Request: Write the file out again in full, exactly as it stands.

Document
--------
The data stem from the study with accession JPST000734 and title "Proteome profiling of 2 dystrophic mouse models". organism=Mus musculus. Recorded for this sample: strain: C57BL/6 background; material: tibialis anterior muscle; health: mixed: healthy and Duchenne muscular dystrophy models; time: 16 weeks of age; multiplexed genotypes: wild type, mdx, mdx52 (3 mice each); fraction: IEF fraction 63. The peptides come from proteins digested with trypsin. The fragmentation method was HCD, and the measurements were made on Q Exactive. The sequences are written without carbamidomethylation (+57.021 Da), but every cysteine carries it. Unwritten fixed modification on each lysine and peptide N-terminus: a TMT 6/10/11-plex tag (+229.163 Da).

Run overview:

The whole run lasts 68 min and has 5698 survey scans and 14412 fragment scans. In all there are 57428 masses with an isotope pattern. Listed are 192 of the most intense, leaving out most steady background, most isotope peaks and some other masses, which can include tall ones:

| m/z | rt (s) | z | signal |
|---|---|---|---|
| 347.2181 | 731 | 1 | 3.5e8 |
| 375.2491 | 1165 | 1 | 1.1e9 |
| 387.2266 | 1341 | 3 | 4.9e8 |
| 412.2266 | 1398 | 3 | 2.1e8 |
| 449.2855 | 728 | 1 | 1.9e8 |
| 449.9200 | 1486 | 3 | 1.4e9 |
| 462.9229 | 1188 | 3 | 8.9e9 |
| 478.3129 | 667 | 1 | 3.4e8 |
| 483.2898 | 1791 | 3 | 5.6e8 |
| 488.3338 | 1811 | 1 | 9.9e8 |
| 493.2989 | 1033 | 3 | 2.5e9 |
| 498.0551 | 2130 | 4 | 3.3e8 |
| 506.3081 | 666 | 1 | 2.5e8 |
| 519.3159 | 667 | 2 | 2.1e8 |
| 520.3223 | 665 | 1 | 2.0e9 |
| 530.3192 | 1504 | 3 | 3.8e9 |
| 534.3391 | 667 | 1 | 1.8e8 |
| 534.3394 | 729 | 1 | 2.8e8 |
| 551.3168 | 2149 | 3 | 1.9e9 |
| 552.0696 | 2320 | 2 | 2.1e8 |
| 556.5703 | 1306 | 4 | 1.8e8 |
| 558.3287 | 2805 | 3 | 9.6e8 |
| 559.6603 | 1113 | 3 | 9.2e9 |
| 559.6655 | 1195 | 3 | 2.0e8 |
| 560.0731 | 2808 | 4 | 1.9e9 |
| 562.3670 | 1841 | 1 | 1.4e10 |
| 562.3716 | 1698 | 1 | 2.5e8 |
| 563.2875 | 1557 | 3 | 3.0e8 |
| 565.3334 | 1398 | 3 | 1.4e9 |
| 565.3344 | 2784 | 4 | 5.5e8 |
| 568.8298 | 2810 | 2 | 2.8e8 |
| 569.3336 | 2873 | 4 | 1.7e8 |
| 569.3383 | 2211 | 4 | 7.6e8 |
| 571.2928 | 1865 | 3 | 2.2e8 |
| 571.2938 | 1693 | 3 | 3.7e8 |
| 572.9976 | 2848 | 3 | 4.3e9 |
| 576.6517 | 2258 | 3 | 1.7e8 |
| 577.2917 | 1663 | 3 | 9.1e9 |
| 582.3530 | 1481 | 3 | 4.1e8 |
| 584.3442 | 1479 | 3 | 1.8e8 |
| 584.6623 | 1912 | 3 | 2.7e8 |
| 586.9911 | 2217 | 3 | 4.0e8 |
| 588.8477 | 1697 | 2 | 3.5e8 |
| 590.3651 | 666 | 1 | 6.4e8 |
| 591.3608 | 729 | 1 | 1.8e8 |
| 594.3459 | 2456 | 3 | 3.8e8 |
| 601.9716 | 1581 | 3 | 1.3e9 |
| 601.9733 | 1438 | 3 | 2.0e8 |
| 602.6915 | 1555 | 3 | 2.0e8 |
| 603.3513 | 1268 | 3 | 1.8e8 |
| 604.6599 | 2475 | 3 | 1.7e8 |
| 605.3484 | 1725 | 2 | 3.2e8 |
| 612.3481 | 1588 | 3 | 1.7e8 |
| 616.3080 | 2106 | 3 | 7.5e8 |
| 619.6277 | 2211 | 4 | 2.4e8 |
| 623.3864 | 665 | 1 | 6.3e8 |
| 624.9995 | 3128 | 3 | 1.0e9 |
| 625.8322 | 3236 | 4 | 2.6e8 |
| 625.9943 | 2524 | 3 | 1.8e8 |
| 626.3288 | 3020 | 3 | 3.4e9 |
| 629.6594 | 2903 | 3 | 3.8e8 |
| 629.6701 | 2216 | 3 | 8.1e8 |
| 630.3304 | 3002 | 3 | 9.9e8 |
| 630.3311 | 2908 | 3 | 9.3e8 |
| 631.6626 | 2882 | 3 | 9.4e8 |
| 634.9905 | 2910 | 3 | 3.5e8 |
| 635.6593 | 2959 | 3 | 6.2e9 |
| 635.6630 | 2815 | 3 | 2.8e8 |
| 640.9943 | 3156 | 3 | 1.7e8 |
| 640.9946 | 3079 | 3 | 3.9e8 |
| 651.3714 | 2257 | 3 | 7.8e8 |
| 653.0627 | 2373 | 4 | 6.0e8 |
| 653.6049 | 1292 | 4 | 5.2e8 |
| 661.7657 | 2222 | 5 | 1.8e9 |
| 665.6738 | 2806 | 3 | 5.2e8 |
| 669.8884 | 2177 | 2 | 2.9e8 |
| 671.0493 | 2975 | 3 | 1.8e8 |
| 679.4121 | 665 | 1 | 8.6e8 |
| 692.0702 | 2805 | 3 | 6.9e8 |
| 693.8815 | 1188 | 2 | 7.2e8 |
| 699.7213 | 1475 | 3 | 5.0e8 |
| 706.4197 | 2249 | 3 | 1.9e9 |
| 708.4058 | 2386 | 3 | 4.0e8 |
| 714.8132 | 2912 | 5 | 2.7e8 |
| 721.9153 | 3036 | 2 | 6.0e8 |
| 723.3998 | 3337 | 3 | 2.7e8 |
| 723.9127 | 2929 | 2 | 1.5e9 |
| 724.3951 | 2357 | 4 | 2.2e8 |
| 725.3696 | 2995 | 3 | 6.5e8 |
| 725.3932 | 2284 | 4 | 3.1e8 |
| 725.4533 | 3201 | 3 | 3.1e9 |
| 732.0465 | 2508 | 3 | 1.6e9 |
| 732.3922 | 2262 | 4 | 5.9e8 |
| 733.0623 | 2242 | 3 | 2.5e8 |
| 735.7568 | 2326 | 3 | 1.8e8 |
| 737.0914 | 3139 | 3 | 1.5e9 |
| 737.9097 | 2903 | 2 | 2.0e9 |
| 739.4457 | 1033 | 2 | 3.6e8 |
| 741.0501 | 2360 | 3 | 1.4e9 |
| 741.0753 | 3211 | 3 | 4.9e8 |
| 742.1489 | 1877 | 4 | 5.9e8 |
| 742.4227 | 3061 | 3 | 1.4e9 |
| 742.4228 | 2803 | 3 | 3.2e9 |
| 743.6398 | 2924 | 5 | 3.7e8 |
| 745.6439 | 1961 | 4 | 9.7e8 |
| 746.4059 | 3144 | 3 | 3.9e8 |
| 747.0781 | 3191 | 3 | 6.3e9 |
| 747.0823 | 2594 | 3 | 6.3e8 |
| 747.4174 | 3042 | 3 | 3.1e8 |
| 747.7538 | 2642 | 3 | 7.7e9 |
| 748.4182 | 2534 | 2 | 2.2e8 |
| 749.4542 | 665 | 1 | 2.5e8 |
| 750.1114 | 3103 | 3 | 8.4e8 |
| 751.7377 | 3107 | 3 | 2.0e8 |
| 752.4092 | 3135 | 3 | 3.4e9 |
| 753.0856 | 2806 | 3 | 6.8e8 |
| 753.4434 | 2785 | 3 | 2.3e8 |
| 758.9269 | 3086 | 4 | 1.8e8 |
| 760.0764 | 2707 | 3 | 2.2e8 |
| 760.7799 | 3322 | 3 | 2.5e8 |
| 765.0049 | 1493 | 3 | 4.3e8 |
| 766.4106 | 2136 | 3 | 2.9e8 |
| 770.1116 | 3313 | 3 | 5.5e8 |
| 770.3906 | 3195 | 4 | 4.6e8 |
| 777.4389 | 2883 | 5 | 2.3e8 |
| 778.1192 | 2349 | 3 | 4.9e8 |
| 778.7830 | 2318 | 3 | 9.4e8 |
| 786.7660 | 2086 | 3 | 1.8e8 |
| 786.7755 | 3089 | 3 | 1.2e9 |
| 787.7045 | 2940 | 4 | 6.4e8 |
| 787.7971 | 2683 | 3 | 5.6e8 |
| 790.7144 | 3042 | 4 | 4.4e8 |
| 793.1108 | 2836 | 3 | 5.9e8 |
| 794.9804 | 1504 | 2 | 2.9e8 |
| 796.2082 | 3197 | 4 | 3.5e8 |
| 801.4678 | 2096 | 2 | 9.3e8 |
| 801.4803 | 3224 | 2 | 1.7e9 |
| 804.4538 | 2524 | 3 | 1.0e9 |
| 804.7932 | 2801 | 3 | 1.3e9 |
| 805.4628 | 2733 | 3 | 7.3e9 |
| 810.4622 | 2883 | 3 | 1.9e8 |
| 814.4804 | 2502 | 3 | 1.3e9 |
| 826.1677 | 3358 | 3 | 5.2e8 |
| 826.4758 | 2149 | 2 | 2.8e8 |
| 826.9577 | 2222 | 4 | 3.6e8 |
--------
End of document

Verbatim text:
The data stem from the study with accession JPST000734 and title "Proteome profiling of 2 dystrophic mouse models". organism=Mus musculus. Recorded for this sample: strain: C57BL/6 background; material: tibialis anterior muscle; health: mixed: healthy and Duchenne muscular dystrophy models; time: 16 weeks of age; multiplexed genotypes: wild type, mdx, mdx52 (3 mice each); fraction: IEF fraction 63. The peptides come from proteins digested with trypsin. The fragmentation method was HCD, and the measurements were made on Q Exactive. The sequences are written without carbamidomethylation (+57.021 Da), but every cysteine carries it. Unwritten fixed modification on each lysine and peptide N-terminus: a TMT 6/10/11-plex tag (+229.163 Da).

Run overview:

The whole run lasts 68 min and has 5698 survey scans and 14412 fragment scans. In all there are 57428 masses with an isotope pattern. Listed are 192 of the most intense, leaving out most steady background, most isotope peaks and some other masses, which can include tall ones:

| m/z | rt (s) | z | signal |
|---|---|---|---|
| 347.2181 | 731 | 1 | 3.5e8 |
| 375.2491 | 1165 | 1 | 1.1e9 |
| 387.2266 | 1341 | 3 | 4.9e8 |
| 412.2266 | 1398 | 3 | 2.1e8 |
| 449.2855 | 728 | 1 | 1.9e8 |
| 449.9200 | 1486 | 3 | 1.4e9 |
| 462.9229 | 1188 | 3 | 8.9e9 |
| 478.3129 | 667 | 1 | 3.4e8 |
| 483.2898 | 1791 | 3 | 5.6e8 |
| 488.3338 | 1811 | 1 | 9.9e8 |
| 493.2989 | 1033 | 3 | 2.5e9 |
| 498.0551 | 2130 | 4 | 3.3e8 |
| 506.3081 | 666 | 1 | 2.5e8 |
| 519.3159 | 667 | 2 | 2.1e8 |
| 520.3223 | 665 | 1 | 2.0e9 |
| 530.3192 | 1504 | 3 | 3.8e9 |
| 534.3391 | 667 | 1 | 1.8e8 |
| 534.3394 | 729 | 1 | 2.8e8 |
| 551.3168 | 2149 | 3 | 1.9e9 |
| 552.0696 | 2320 | 2 | 2.1e8 |
| 556.5703 | 1306 | 4 | 1.8e8 |
| 558.3287 | 2805 | 3 | 9.6e8 |
| 559.6603 | 1113 | 3 | 9.2e9 |
| 559.6655 | 1195 | 3 | 2.0e8 |
| 560.0731 | 2808 | 4 | 1.9e9 |
| 562.3670 | 1841 | 1 | 1.4e10 |
| 562.3716 | 1698 | 1 | 2.5e8 |
| 563.2875 | 1557 | 3 | 3.0e8 |
| 565.3334 | 1398 | 3 | 1.4e9 |
| 565.3344 | 2784 | 4 | 5.5e8 |
| 568.8298 | 2810 | 2 | 2.8e8 |
| 569.3336 | 2873 | 4 | 1.7e8 |
| 569.3383 | 2211 | 4 | 7.6e8 |
| 571.2928 | 1865 | 3 | 2.2e8 |
| 571.2938 | 1693 | 3 | 3.7e8 |
| 572.9976 | 2848 | 3 | 4.3e9 |
| 576.6517 | 2258 | 3 | 1.7e8 |
| 577.2917 | 1663 | 3 | 9.1e9 |
| 582.3530 | 1481 | 3 | 4.1e8 |
| 584.3442 | 1479 | 3 | 1.8e8 |
| 584.6623 | 1912 | 3 | 2.7e8 |
| 586.9911 | 2217 | 3 | 4.0e8 |
| 588.8477 | 1697 | 2 | 3.5e8 |
| 590.3651 | 666 | 1 | 6.4e8 |
| 591.3608 | 729 | 1 | 1.8e8 |
| 594.3459 | 2456 | 3 | 3.8e8 |
| 601.9716 | 1581 | 3 | 1.3e9 |
| 601.9733 | 1438 | 3 | 2.0e8 |
| 602.6915 | 1555 | 3 | 2.0e8 |
| 603.3513 | 1268 | 3 | 1.8e8 |
| 604.6599 | 2475 | 3 | 1.7e8 |
| 605.3484 | 1725 | 2 | 3.2e8 |
| 612.3481 | 1588 | 3 | 1.7e8 |
| 616.3080 | 2106 | 3 | 7.5e8 |
| 619.6277 | 2211 | 4 | 2.4e8 |
| 623.3864 | 665 | 1 | 6.3e8 |
| 624.9995 | 3128 | 3 | 1.0e9 |
| 625.8322 | 3236 | 4 | 2.6e8 |
| 625.9943 | 2524 | 3 | 1.8e8 |
| 626.3288 | 3020 | 3 | 3.4e9 |
| 629.6594 | 2903 | 3 | 3.8e8 |
| 629.6701 | 2216 | 3 | 8.1e8 |
| 630.3304 | 3002 | 3 | 9.9e8 |
| 630.3311 | 2908 | 3 | 9.3e8 |
| 631.6626 | 2882 | 3 | 9.4e8 |
| 634.9905 | 2910 | 3 | 3.5e8 |
| 635.6593 | 2959 | 3 | 6.2e9 |
| 635.6630 | 2815 | 3 | 2.8e8 |
| 640.9943 | 3156 | 3 | 1.7e8 |
| 640.9946 | 3079 | 3 | 3.9e8 |
| 651.3714 | 2257 | 3 | 7.8e8 |
| 653.0627 | 2373 | 4 | 6.0e8 |
| 653.6049 | 1292 | 4 | 5.2e8 |
| 661.7657 | 2222 | 5 | 1.8e9 |
| 665.6738 | 2806 | 3 | 5.2e8 |
| 669.8884 | 2177 | 2 | 2.9e8 |
| 671.0493 | 2975 | 3 | 1.8e8 |
| 679.4121 | 665 | 1 | 8.6e8 |
| 692.0702 | 2805 | 3 | 6.9e8 |
| 693.8815 | 1188 | 2 | 7.2e8 |
| 699.7213 | 1475 | 3 | 5.0e8 |
| 706.4197 | 2249 | 3 | 1.9e9 |
| 708.4058 | 2386 | 3 | 4.0e8 |
| 714.8132 | 2912 | 5 | 2.7e8 |
| 721.9153 | 3036 | 2 | 6.0e8 |
| 723.3998 | 3337 | 3 | 2.7e8 |
| 723.9127 | 2929 | 2 | 1.5e9 |
| 724.3951 | 2357 | 4 | 2.2e8 |
| 725.3696 | 2995 | 3 | 6.5e8 |
| 725.3932 | 2284 | 4 | 3.1e8 |
| 725.4533 | 3201 | 3 | 3.1e9 |
| 732.0465 | 2508 | 3 | 1.6e9 |
| 732.3922 | 2262 | 4 | 5.9e8 |
| 733.0623 | 2242 | 3 | 2.5e8 |
| 735.7568 | 2326 | 3 | 1.8e8 |
| 737.0914 | 3139 | 3 | 1.5e9 |
| 737.9097 | 2903 | 2 | 2.0e9 |
| 739.4457 | 1033 | 2 | 3.6e8 |
| 741.0501 | 2360 | 3 | 1.4e9 |
| 741.0753 | 3211 | 3 | 4.9e8 |
| 742.1489 | 1877 | 4 | 5.9e8 |
| 742.4227 | 3061 | 3 | 1.4e9 |
| 742.4228 | 2803 | 3 | 3.2e9 |
| 743.6398 | 2924 | 5 | 3.7e8 |
| 745.6439 | 1961 | 4 | 9.7e8 |
| 746.4059 | 3144 | 3 | 3.9e8 |
| 747.0781 | 3191 | 3 | 6.3e9 |
| 747.0823 | 2594 | 3 | 6.3e8 |
| 747.4174 | 3042 | 3 | 3.1e8 |
| 747.7538 | 2642 | 3 | 7.7e9 |
| 748.4182 | 2534 | 2 | 2.2e8 |
| 749.4542 | 665 | 1 | 2.5e8 |
| 750.1114 | 3103 | 3 | 8.4e8 |
| 751.7377 | 3107 | 3 | 2.0e8 |
| 752.4092 | 3135 | 3 | 3.4e9 |
| 753.0856 | 2806 | 3 | 6.8e8 |
| 753.4434 | 2785 | 3 | 2.3e8 |
| 758.9269 | 3086 | 4 | 1.8e8 |
| 760.0764 | 2707 | 3 | 2.2e8 |
| 760.7799 | 3322 | 3 | 2.5e8 |
| 765.0049 | 1493 | 3 | 4.3e8 |
| 766.4106 | 2136 | 3 | 2.9e8 |
| 770.1116 | 3313 | 3 | 5.5e8 |
| 770.3906 | 3195 | 4 | 4.6e8 |
| 777.4389 | 2883 | 5 | 2.3e8 |
| 778.1192 | 2349 | 3 | 4.9e8 |
| 778.7830 | 2318 | 3 | 9.4e8 |
| 786.7660 | 2086 | 3 | 1.8e8 |
| 786.7755 | 3089 | 3 | 1.2e9 |
| 787.7045 | 2940 | 4 | 6.4e8 |
| 787.7971 | 2683 | 3 | 5.6e8 |
| 790.7144 | 3042 | 4 | 4.4e8 |
| 793.1108 | 2836 | 3 | 5.9e8 |
| 794.9804 | 1504 | 2 | 2.9e8 |
| 796.2082 | 3197 | 4 | 3.5e8 |
| 801.4678 | 2096 | 2 | 9.3e8 |
| 801.4803 | 3224 | 2 | 1.7e9 |
| 804.4538 | 2524 | 3 | 1.0e9 |
| 804.7932 | 2801 | 3 | 1.3e9 |
| 805.4628 | 2733 | 3 | 7.3e9 |
| 810.4622 | 2883 | 3 | 1.9e8 |
| 814.4804 | 2502 | 3 | 1.3e9 |
| 826.1677 | 3358 | 3 | 5.2e8 |
| 826.4758 | 2149 | 2 | 2.8e8 |
| 826.9577 | 2222 | 4 | 3.6e8 |